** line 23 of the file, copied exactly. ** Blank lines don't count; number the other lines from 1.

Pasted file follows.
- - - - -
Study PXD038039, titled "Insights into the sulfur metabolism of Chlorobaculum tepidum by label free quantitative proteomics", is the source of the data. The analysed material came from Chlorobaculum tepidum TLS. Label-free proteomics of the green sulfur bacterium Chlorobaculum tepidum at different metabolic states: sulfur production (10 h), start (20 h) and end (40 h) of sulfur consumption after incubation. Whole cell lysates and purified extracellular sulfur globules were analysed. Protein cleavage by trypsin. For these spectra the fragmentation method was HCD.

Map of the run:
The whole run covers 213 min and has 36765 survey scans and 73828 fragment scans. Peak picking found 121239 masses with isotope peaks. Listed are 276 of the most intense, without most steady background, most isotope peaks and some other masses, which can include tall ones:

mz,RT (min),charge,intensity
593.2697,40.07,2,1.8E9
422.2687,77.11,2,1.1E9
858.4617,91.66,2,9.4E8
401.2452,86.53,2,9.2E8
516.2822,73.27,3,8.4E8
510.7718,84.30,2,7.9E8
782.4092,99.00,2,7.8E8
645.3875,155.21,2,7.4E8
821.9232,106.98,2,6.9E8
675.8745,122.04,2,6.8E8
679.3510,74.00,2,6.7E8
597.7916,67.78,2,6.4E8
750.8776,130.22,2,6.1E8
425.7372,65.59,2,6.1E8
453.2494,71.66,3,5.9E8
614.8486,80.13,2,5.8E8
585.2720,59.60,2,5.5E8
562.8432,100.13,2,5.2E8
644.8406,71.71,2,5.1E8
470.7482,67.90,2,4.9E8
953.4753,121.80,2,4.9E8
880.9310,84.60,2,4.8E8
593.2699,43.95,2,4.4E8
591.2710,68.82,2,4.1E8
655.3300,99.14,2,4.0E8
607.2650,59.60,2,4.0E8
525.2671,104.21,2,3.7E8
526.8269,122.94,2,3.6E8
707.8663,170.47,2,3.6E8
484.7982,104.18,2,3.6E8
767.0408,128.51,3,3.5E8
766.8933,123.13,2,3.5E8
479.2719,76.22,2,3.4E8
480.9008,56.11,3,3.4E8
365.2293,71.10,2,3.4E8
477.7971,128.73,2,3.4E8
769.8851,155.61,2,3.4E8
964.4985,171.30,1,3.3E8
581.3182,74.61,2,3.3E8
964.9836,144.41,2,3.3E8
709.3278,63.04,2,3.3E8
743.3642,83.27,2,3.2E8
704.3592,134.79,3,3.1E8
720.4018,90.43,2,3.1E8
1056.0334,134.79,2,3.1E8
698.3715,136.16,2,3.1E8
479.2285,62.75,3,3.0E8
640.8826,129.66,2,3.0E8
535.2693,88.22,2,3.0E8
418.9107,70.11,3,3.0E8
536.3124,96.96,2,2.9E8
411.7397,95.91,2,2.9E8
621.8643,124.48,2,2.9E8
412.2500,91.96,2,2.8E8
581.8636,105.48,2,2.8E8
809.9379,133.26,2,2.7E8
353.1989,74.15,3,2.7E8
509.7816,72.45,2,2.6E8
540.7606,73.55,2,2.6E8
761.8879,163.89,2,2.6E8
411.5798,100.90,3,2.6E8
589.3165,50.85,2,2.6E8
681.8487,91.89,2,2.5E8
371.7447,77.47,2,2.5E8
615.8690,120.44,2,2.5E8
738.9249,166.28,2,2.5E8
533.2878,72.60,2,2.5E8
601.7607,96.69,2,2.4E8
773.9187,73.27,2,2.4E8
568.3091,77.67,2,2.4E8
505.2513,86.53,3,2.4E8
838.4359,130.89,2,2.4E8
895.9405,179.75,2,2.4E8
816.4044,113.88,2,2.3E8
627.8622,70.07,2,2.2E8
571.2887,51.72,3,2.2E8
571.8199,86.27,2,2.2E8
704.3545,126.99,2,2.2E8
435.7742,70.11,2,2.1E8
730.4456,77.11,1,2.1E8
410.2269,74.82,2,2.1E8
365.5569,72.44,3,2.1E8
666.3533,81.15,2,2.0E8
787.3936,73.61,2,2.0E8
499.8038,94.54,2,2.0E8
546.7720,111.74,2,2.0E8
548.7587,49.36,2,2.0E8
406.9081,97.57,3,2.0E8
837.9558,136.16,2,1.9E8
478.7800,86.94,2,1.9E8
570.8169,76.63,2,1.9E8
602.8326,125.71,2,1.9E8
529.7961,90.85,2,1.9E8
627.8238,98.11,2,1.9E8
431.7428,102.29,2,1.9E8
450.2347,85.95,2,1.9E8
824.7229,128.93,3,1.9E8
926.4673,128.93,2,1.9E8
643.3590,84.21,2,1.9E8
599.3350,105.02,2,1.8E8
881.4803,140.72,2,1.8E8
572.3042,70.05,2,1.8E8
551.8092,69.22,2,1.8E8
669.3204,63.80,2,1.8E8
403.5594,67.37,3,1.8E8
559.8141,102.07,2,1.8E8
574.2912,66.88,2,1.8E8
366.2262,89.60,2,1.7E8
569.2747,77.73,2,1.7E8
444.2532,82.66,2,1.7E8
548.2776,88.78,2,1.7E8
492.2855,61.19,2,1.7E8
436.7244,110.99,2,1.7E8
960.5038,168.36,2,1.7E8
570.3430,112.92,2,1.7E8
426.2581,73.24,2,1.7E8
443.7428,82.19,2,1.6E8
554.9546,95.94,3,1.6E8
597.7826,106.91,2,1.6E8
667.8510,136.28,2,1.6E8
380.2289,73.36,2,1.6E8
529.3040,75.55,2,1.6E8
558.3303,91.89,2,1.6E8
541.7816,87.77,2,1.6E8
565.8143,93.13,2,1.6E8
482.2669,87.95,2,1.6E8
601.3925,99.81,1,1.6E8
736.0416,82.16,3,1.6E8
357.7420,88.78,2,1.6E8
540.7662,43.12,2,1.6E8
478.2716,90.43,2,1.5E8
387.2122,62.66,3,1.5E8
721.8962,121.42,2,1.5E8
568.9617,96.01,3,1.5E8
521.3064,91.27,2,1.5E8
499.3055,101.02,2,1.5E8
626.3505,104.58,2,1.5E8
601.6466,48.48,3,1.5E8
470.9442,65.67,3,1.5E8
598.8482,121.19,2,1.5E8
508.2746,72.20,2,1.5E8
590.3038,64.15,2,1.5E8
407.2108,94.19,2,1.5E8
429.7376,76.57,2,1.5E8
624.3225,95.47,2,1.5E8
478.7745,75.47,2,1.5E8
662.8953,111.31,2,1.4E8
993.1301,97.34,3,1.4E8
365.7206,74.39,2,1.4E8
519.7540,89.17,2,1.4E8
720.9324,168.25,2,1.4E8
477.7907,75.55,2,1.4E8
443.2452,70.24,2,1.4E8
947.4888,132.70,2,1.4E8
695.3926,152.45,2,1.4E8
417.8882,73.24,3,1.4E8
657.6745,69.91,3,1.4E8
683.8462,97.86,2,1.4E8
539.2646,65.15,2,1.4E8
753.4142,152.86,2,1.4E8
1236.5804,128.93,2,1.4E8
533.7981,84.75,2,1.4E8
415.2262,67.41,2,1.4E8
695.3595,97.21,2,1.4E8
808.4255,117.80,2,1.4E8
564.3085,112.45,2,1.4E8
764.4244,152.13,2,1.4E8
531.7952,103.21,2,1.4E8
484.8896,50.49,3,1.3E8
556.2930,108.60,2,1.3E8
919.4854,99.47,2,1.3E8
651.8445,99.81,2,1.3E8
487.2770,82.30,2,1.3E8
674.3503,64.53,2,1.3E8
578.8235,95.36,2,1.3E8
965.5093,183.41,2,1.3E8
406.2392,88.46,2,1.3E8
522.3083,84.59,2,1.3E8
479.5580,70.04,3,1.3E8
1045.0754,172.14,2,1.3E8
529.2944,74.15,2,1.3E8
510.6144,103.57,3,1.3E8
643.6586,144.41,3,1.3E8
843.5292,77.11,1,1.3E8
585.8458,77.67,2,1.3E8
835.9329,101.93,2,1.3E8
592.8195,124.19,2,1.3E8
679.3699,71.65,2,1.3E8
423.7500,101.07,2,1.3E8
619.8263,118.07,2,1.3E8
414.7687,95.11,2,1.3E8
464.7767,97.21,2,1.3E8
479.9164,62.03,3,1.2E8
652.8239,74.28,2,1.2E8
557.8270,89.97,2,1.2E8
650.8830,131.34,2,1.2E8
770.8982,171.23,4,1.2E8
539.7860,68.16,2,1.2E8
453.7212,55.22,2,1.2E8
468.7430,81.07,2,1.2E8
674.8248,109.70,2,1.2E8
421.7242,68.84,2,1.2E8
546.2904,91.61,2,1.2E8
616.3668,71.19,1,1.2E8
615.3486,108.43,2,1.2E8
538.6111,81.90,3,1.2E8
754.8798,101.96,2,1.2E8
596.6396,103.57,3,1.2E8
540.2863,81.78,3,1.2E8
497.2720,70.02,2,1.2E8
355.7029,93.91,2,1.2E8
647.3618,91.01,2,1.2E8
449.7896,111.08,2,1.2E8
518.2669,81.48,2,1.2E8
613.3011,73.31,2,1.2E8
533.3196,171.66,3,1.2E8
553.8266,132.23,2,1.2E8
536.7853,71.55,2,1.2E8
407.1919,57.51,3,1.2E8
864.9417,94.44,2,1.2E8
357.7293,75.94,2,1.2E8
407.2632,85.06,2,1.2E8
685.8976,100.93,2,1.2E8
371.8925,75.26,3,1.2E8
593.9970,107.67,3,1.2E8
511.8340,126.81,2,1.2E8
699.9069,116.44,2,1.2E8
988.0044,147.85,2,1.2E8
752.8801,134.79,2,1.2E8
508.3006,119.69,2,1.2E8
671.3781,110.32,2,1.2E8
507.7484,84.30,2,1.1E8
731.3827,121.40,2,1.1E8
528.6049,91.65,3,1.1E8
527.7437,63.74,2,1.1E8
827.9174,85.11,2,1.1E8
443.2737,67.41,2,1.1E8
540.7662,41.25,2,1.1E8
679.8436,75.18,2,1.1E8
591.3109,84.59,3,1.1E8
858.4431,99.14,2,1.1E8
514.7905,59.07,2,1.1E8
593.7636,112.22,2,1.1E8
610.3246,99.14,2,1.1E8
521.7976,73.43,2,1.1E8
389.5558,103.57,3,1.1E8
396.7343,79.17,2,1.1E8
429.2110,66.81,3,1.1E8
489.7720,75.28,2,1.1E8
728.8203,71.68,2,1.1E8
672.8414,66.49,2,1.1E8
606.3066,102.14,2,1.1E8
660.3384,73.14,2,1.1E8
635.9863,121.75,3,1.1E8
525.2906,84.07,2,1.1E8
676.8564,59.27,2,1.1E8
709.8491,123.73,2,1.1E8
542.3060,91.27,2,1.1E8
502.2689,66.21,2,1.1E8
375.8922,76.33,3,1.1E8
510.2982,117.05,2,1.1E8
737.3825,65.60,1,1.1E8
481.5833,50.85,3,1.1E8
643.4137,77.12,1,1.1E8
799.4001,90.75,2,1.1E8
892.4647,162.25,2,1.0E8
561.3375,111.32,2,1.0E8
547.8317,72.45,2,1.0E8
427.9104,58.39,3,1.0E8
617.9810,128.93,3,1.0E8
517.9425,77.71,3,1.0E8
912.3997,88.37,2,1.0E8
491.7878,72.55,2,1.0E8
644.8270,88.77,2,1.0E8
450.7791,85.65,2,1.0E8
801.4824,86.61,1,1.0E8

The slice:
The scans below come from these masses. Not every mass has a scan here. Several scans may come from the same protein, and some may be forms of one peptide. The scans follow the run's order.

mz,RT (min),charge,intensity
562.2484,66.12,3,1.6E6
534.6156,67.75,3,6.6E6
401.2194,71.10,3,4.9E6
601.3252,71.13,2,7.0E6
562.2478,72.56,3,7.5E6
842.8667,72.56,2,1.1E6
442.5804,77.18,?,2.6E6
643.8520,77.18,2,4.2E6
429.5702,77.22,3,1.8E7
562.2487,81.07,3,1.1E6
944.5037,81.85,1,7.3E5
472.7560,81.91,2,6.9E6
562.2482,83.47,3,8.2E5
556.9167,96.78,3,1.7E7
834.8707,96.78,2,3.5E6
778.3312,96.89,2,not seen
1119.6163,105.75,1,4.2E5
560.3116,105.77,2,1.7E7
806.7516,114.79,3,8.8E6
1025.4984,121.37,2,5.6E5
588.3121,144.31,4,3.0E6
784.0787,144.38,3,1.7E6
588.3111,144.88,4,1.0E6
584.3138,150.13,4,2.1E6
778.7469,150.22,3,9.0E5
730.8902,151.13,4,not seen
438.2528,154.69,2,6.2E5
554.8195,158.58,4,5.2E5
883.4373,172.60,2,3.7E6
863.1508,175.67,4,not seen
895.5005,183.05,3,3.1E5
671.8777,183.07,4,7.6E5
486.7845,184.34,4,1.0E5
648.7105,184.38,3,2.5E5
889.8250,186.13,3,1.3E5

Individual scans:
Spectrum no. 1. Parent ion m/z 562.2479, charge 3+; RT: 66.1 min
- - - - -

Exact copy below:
644.8406,71.71,2,5.1E8